> SWT library? What would be the best thing to do then? I've thought of
> encapsulating a component object (for example Button) in a new class which
> implements the previous mentioned interface, allthough subclassing is
> prefered.
> So, what are the do's or/and don'ts of extending SWT components?
>
> Thanks,
> Mario
>
>


--
Liam Morley
Computer Science Undergraduate
Worcester Polytechnic Institute
Re: Extending SWT Components [message #448052 is a reply to message #448029] Wed, 29 December 2004 13:03 Go to previous messageGo to next message
Eclipse UserFriend
Originally posted by: maganz.zonnet.nl

Hi again,

I've read your answers Daniel and Liam, thanks for responding. Daniel it
seems that you strongly discourage inheritance with SWT components ;). But
at least now I know why overriding methods in these widgets is not a good
idea. The thing is I won't be overriding methods in the widget classes
whatsoever. I'm going to extend the widgets and implement my own
administrational methods through interfaces, which are going to use the
'native' methods. The 'native' methods themselves are not to be touched.
According to your answer nothing stands in the way of extending the widgets
when not touching these 'native' methods. Is this assumption correct?

Liam, you talked about Daniel prefering composition above inheritance.
That's one of my options I explained in my first message. Probably I misused
the term encapsulation for this. When using composition you have two object
instances (one of interface implementing class and one of Button for
example) and access from outside to the Button object has to be performed
through a method call returning the Button object. No direct access to the
widget methods is possible. Direct access would be easier for the
users/developers working with the future components, because the most of
them are no Java guru's and I'd like to keep it as simple as possible. You
also have a close 1 level object which methods could be called straight away
without having to plough through several levels to get to the main object.
When using inheritance, 'advanced features' of the widgets are also easy to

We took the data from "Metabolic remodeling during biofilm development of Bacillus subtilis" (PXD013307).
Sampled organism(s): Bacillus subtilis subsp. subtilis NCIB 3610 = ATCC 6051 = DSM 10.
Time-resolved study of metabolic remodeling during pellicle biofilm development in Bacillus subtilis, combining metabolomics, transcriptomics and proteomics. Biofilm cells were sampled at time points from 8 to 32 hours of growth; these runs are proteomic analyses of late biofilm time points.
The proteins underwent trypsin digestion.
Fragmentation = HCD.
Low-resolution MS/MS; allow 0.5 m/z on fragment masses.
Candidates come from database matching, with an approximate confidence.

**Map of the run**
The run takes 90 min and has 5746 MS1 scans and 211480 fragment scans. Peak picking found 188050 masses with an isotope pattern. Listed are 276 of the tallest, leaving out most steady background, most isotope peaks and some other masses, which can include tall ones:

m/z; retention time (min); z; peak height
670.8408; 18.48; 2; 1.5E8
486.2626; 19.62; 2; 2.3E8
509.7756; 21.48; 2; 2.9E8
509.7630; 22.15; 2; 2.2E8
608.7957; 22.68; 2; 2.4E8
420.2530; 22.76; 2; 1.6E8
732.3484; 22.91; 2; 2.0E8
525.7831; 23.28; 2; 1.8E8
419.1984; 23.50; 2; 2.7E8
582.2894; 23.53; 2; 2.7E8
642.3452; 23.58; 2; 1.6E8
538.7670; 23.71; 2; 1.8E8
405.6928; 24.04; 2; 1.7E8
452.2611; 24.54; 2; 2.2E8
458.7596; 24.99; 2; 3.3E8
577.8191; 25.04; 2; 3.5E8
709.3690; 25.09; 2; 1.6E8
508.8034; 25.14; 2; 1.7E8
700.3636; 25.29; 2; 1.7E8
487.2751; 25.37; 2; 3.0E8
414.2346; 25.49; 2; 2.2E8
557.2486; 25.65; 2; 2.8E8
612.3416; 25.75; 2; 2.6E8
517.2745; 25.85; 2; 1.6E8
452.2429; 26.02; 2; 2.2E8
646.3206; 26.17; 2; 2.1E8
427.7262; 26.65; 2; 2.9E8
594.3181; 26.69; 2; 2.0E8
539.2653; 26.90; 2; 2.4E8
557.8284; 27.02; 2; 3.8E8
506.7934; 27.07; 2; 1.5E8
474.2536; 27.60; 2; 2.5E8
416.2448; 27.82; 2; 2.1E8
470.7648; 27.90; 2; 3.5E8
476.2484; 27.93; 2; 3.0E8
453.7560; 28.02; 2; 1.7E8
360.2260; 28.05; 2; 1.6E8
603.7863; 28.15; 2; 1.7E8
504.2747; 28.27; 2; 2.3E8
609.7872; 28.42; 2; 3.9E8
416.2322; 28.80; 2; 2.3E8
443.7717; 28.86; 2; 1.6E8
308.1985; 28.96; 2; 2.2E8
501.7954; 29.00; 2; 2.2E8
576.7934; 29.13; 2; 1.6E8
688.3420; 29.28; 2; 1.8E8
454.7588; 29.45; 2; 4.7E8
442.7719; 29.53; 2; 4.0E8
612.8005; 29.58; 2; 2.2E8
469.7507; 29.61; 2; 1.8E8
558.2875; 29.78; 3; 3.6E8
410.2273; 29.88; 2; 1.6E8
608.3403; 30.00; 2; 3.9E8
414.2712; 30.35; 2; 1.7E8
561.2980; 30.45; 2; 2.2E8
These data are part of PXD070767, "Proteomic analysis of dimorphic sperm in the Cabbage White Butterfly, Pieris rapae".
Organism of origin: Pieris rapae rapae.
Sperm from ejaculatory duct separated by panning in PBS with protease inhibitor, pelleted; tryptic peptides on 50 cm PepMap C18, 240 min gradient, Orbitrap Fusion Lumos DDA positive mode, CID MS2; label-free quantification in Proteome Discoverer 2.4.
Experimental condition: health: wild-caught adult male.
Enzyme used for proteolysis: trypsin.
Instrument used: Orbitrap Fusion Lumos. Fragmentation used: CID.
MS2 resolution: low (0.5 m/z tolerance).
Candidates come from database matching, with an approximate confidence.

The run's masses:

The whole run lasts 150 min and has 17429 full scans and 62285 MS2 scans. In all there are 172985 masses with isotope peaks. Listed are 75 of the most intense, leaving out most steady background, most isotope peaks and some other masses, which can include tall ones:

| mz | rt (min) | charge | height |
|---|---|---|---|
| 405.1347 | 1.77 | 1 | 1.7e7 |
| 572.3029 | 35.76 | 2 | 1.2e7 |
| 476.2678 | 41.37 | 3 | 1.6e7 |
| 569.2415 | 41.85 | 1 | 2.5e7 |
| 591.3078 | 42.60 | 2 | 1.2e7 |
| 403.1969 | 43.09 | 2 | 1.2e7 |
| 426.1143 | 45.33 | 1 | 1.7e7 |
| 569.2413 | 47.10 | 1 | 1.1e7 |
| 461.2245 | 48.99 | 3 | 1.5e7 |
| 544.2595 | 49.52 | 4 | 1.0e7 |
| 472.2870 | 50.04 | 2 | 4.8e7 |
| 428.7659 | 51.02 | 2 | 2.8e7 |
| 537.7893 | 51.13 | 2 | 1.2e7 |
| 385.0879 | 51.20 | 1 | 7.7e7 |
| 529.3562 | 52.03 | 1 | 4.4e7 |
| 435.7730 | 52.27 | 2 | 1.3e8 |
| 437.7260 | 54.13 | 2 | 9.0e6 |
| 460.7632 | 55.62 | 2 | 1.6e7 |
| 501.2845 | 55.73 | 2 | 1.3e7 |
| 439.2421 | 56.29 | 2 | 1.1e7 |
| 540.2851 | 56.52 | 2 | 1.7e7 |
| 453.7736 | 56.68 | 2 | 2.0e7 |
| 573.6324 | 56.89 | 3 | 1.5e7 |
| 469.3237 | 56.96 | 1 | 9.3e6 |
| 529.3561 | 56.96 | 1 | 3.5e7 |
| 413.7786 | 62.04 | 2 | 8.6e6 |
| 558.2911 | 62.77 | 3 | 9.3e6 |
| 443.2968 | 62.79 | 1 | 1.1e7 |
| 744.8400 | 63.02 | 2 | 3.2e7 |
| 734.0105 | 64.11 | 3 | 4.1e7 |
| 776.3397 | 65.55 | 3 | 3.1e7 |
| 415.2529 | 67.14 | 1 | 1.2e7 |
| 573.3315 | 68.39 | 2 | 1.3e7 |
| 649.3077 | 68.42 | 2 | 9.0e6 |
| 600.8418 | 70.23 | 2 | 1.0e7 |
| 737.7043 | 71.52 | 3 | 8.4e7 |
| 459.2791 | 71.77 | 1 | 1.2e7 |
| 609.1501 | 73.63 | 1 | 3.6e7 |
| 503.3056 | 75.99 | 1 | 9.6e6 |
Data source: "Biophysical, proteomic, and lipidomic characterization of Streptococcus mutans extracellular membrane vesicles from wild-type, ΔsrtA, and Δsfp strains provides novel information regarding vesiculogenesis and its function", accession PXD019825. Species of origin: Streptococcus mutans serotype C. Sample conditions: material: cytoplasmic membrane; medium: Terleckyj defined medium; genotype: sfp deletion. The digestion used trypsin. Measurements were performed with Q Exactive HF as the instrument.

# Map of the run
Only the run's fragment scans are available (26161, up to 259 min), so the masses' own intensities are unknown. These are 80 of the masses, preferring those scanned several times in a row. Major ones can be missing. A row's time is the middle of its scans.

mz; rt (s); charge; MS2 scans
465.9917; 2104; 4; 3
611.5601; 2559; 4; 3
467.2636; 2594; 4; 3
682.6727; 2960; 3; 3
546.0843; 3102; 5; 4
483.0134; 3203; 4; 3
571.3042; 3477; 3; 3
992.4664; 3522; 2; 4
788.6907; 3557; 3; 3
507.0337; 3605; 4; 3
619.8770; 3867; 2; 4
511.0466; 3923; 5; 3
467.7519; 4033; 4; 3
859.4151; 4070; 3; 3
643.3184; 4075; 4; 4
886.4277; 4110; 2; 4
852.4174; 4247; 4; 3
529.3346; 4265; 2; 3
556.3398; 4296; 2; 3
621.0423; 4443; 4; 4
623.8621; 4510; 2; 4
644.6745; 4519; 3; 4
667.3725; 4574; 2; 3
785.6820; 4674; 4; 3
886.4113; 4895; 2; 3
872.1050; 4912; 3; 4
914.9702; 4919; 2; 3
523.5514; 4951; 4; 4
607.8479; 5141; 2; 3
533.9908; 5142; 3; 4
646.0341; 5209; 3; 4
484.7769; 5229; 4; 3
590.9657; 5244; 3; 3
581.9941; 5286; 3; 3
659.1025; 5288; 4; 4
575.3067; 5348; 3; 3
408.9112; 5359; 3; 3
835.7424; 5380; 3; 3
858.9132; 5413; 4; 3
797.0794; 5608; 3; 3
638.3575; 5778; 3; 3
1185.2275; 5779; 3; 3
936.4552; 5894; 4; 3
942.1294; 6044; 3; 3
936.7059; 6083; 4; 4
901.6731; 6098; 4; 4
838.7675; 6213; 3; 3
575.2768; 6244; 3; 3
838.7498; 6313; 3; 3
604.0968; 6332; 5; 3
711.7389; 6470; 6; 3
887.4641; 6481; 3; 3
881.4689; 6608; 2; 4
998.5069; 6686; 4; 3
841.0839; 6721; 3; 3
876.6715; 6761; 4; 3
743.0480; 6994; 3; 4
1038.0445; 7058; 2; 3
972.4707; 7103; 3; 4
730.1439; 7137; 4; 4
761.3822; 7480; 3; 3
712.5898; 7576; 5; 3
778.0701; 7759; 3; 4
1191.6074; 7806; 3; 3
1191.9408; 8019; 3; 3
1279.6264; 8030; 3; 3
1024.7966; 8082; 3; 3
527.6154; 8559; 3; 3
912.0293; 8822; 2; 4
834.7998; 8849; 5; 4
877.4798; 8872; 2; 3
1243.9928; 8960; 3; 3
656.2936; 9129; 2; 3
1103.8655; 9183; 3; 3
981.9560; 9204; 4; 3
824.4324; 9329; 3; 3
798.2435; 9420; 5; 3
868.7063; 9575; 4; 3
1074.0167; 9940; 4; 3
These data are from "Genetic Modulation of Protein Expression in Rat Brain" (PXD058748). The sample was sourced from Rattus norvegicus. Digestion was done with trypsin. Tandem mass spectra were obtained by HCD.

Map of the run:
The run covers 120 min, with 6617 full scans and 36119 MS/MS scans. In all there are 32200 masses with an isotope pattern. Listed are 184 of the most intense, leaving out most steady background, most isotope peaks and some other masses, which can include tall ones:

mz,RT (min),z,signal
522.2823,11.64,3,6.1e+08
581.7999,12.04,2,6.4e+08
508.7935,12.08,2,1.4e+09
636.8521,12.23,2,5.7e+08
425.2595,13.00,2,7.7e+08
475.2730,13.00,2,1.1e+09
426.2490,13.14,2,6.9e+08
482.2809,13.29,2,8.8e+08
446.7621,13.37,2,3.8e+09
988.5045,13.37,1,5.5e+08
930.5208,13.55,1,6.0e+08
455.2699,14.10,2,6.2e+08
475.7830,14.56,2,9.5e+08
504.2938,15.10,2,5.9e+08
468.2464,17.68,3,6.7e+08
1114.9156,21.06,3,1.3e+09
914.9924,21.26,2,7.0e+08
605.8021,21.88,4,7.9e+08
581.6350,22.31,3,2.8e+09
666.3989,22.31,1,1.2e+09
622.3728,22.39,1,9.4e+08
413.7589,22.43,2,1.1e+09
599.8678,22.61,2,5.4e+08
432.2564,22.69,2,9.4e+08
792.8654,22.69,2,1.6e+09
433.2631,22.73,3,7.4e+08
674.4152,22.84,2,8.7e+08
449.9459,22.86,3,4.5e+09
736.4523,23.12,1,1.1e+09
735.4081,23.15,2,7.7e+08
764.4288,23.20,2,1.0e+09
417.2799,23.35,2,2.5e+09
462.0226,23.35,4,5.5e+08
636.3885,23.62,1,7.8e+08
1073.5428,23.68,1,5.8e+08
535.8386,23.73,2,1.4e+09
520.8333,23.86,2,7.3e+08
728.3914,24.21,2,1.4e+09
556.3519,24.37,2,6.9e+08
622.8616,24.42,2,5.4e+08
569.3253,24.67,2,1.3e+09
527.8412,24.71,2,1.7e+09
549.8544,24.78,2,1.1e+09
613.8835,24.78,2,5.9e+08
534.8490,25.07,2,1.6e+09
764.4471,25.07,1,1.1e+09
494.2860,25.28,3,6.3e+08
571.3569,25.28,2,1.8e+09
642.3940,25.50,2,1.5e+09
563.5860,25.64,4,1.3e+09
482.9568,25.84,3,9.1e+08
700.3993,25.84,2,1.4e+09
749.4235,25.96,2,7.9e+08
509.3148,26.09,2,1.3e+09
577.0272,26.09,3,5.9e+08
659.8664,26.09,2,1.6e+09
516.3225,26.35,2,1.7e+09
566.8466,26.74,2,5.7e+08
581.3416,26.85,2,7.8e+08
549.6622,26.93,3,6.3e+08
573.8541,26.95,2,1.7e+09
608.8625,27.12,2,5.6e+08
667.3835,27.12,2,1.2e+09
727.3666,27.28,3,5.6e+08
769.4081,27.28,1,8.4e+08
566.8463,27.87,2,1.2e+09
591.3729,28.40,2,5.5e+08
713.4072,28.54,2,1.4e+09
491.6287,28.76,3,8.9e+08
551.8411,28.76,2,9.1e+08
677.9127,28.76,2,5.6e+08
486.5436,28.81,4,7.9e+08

access. They aren't 'protected' in any kind, leaving the SWT interface
intact.

Then again I might be pulling at the wrong end. What could be said for pro
composition?

Many thanks!
Mario

"Mario Ganzeboom" <maganz@zonnet.nl> schreef in bericht
news:cqotuj$mqu$1@www.eclipse.org...
> Hi all,
>
> Recently I began development of a Rich Client using SWT and JFace. The
> problem is that I'd like to implement an interface with the SWT components
I
> use to establish compatibility with a backend framework. The API says that
> subclassing a component should only be done within the SWT implementation
or
> it's not intended at all. My question is, what does this mean? And why
> shouldn't I extend the components? Is it because of future changes in the
> SWT library? What would be the best thing to do then? I've thought of
> encapsulating a component object (for example Button) in a new class which
> implements the previous mentioned interface, allthough subclassing is
> prefered.
> So, what are the do's or/and don'ts of extending SWT components?
>
> Thanks,
> Mario
>
>
Re: Extending SWT Components [message #448057 is a reply to message #448052] Wed, 29 December 2004 21:53 Go to previous messageGo to next message
Liam Morley is currently offline Liam MorleyFriend
Messages: 47
Registered: July 2009
Member
I don't see how the components would be any easier to access through
inheritance seeing as how Daniel mentioned most of the internals are
private, not protected. You would have no direct access. So I'm not sure
what real advantage you'd have if any to extending it, you'd still have
to access it through its public interface.

I believe the article you read was "Writing Your Own Widget", at
http://www.eclipse.org/articles/Article-Writing%20Your%20Own %20Widget/Writing%20Your%20Own%20Widget.htm
Halfway down is a section entitled "Subclassing Widgets Directly", which
lists a number of reasons why you should avoid subclassing SWT widgets
at all costs. Any of my arguments would probably stem from the generic
javaworld article, and a few of the other issues sited... I'm just not